Archive for August, 2007

Doctor Dress Codes – Please Off Ties!

In SGH, there is a circular reminding all medical students to be neatly attired at all times. The dress code for male students is shirt, dress pants, shoes and ties at all time.

Link: Doctors should abandon ties and avoid nose rings – Roger Dobson

Wearing ties is about striking a balance between patient confidence and infection control.

1. Patient confidence

Nair BR, Attia JR, Mears SR, Hitchcock KI. Evidence-based physicians’ dressing: a crossover trial. Ned J Aust 2002 Dec 2-17:177(11-12):681-2

The results of the above study indicated that formal trousers and shirt accounted for most of the patients’ confidence. Loss of a tie did have some negative effect in patients’ perception, however.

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Random Conversation – Ethics Case

Standing around in the MO room, A, B were talking.

A: Hey, have you finished your ethics case writeups yet? It’s due on the 1st.

B: Aw man, gotta finish it soon. It’s a complicated case.

A: What cases are you doing?

B: It’s a complicated case of MTPT (Mid-Term Pregnancy Termination). I wish I had picked an easier case. By the way, did you know that F did a 4000 word writeup on HIV testing without patient consent? 4000!

A: Huh? Is there even an ethical issue? It’s quite straightforward.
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Logical Fallacies, including “Why not try it?”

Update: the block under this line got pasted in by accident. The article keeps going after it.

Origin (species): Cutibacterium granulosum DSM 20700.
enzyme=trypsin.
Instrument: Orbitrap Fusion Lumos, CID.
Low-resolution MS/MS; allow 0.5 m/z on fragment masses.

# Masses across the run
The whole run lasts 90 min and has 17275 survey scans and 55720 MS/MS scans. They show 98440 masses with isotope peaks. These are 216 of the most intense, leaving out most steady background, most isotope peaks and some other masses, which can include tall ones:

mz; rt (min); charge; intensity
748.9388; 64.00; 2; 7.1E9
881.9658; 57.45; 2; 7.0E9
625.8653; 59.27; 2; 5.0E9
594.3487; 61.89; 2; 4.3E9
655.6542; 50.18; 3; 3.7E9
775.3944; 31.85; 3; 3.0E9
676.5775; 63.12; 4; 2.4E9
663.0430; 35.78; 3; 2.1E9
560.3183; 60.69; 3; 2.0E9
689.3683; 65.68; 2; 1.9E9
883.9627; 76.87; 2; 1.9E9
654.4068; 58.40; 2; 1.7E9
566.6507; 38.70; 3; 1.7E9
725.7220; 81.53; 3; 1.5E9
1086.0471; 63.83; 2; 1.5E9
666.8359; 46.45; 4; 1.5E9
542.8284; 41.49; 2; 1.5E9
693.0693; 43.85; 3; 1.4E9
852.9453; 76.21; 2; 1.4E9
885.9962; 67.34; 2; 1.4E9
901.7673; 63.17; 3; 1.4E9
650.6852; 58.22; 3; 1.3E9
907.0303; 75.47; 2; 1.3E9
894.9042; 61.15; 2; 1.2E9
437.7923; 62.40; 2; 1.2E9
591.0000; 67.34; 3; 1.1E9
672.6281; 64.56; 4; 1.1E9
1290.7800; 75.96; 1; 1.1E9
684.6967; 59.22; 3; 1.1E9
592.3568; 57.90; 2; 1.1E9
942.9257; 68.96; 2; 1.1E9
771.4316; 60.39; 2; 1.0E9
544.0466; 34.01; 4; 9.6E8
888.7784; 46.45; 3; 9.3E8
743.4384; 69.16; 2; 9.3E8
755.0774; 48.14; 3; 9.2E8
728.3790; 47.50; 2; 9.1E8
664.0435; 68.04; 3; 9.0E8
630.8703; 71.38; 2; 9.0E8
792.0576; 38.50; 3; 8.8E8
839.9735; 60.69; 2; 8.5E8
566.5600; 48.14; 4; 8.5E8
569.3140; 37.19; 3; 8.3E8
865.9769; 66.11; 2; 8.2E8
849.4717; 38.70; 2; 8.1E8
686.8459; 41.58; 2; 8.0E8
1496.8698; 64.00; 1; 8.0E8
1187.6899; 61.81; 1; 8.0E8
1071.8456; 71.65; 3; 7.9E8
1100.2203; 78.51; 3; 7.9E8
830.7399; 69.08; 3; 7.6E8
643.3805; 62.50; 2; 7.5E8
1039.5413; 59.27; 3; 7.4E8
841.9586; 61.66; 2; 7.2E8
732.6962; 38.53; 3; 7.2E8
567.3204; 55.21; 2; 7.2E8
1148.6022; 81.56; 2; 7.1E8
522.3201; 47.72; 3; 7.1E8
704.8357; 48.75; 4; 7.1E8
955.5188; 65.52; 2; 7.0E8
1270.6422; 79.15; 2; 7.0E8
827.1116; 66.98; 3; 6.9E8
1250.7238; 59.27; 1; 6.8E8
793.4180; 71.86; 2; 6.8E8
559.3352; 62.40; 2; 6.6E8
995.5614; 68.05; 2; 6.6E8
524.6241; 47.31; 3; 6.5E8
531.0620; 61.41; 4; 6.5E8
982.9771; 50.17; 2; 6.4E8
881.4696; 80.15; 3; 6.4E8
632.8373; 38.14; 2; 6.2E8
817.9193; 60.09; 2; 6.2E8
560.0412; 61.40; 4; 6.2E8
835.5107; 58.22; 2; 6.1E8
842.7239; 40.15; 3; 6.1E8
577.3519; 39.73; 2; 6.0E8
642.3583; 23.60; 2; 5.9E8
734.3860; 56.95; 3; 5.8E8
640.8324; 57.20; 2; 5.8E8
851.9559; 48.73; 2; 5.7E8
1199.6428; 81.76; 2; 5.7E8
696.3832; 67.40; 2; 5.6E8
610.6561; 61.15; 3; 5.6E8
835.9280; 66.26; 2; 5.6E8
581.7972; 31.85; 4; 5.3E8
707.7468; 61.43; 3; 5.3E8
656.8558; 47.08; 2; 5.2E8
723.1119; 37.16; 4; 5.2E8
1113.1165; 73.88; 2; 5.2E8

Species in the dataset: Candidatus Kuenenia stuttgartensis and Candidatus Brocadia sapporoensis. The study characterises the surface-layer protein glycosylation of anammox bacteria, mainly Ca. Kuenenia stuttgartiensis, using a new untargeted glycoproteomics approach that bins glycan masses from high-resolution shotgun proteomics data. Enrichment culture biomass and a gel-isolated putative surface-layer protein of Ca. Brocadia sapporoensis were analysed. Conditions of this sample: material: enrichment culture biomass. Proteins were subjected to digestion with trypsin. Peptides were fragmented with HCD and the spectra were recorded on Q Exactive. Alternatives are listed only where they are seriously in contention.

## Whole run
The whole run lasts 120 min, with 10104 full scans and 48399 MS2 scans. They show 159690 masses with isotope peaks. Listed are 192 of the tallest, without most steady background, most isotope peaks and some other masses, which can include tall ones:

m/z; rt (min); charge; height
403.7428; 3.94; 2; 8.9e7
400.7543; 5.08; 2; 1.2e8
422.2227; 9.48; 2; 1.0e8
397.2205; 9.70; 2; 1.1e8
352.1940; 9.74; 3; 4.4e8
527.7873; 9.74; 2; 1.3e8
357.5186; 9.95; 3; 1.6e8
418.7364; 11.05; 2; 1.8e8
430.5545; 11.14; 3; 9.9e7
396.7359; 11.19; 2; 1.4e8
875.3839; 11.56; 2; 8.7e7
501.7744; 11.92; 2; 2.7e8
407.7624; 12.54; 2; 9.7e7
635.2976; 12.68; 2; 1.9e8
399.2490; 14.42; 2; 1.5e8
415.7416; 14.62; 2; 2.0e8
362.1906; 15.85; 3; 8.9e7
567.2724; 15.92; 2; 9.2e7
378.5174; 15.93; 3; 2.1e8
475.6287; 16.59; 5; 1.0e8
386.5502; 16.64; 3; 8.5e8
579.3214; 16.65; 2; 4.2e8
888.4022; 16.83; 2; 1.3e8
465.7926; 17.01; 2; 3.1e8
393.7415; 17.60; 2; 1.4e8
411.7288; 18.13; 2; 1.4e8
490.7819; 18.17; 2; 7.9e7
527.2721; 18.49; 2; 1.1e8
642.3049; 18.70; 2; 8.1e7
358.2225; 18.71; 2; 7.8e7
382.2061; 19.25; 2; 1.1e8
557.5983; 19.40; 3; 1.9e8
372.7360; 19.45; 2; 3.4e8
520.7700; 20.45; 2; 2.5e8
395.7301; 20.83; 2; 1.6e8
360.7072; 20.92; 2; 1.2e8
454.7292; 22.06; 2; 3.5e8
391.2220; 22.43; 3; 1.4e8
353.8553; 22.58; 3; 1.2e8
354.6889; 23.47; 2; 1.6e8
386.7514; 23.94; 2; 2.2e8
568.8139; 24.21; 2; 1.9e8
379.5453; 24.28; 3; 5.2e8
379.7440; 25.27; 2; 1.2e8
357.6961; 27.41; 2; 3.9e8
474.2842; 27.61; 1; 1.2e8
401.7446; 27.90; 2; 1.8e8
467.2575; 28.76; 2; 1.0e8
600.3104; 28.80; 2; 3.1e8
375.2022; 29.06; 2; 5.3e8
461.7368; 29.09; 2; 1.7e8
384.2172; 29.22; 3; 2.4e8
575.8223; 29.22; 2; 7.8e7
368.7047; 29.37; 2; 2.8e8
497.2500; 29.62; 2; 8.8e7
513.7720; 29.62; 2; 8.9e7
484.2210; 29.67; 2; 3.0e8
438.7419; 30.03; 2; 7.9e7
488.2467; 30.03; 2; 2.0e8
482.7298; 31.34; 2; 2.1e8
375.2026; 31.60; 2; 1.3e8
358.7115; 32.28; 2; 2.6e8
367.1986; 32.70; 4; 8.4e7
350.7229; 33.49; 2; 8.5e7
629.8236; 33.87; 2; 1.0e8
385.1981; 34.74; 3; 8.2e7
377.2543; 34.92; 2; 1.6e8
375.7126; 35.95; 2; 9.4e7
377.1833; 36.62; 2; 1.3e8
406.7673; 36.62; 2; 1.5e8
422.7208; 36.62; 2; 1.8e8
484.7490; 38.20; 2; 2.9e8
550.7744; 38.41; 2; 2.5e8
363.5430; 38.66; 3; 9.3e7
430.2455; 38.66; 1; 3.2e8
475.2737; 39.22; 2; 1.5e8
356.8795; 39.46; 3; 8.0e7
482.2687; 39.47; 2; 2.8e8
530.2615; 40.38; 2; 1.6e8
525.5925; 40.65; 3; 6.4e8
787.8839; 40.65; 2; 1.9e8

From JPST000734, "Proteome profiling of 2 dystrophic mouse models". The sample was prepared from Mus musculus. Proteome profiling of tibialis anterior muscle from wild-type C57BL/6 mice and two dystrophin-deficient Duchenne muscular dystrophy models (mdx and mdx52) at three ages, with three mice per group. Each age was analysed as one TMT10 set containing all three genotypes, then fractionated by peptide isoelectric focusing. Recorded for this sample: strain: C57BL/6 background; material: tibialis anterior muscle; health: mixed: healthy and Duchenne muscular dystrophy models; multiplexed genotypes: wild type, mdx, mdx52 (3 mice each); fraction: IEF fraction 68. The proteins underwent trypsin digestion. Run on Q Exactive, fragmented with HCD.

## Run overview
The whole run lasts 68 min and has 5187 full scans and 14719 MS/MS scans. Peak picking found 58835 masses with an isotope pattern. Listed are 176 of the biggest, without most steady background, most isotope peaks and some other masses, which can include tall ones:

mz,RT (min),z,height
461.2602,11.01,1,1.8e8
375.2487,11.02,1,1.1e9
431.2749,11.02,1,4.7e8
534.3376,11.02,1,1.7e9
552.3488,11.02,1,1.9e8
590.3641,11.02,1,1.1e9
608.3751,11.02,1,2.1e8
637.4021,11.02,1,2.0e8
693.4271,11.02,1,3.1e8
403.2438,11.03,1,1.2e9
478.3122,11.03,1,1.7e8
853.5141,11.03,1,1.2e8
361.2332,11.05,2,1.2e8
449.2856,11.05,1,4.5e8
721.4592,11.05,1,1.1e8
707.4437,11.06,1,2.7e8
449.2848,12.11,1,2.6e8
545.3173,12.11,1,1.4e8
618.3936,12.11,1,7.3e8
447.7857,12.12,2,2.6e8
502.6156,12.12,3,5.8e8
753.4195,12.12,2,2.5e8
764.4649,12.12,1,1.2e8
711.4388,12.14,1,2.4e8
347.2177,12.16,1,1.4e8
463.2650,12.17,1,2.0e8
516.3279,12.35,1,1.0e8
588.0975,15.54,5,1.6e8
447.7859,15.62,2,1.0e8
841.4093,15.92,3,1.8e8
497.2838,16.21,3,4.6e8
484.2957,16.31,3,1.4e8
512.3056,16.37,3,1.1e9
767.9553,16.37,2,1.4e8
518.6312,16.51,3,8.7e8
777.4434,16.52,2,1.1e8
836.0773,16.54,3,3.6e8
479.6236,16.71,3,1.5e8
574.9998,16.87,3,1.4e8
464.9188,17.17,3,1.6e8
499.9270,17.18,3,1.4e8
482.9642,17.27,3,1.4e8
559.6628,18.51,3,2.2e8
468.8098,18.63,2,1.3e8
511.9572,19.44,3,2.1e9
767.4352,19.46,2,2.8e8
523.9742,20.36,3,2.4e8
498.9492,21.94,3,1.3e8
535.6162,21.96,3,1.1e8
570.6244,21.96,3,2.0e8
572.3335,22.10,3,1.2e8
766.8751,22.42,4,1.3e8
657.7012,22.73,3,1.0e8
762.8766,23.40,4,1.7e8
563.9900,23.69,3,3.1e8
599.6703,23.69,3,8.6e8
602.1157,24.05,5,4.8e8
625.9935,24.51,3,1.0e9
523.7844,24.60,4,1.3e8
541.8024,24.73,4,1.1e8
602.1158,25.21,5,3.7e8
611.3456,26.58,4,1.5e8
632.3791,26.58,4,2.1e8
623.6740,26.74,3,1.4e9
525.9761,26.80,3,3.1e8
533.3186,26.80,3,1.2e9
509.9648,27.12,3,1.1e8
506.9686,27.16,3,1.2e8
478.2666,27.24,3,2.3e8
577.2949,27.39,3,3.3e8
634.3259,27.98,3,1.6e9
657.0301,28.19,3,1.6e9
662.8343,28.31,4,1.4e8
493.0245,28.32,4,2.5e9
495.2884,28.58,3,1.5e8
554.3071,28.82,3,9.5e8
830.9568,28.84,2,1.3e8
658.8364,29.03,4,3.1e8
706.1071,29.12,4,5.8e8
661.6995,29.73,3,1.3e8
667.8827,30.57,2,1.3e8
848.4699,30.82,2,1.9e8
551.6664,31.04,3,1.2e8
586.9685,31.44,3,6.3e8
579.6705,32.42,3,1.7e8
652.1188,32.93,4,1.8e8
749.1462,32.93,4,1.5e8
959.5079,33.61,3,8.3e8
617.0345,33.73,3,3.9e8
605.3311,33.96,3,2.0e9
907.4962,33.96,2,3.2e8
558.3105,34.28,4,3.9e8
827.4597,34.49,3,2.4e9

The following link is from Managing Decision- Priority- Mental Error. Their website states that they are a website
“dedicated to helping managers, administrators, court judges and other legal professionals, CEOs, business owners and all other professional decision-makers of all types avoid mental error in decision selection and fundamental prioritizing, with quotes by noted psychologists and authors – and links to their books.”

J. saw this clear, concise, useful guide to logical fallacies surfing this website: Beliefs and Fallacies. It’s worth a read to learn to identify and defend against these fallacies, or for the more unscrupulous, to use against the uninitiated.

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Review: Highlander Coffee Bar

“There Can Be Only One.”

During all his postings at SGH, J. had never known of the presence of Highlander Coffee, a small place directly opposite SGH. Pity. It’s a great place for coffee.

Over the course of two weeks, J. has sampled three drinks from the place: a double shot espresso ($1.90), a latte ($2.90) and a double-shot latte in a small cup ($2.90). The friends enjoyed flavoured lattes ($3.50) such as hazelnut, etc.

J. is happy! Having tasted the blandness of coffee from Spinelli’s in NUS, he’s finally tasted a latte from an outlet that he can really enjoy (the straight espresso was alright). Add to that some pretty good latte art (as compared to the artless bubbly foam dusted with chocolate from Spinelli’s), it’s not bad at all.

Comparatively, a medium latte from Spinelli’s in NUS costs $3.70 post-student-discount. This is value for money. A picture will be up shortly.

Highlander Coffee Pte. Ltd.
49 Kampong Bahru Road
Singapore 169362
Office Hours: 9am to 6.00pm (Mon – Fri)
Phone: +65 6226 1686 Fax: +65 6368 3049

Medfac Outing – Asia Pacific Breweries Trip 2007

Recently, there was the annual APB trip to the birthplace of Tiger Beer, world-acclaimed beer that’s won the Gold medal in the European Style Pilsener category of the 2004 World Beer Cup.

J. thought that it’d be his last chance to enjoy such a trip and made sure that after a tutorial that ended at 1850hrs at SGH (the chartered buses were supposed to leave NUS at 1800hrs), he took a cab down to APB which is located near the Tuas checkpoint in the west.

Before going any further about the event itself. Let’s rate the quality of Tiger Beer.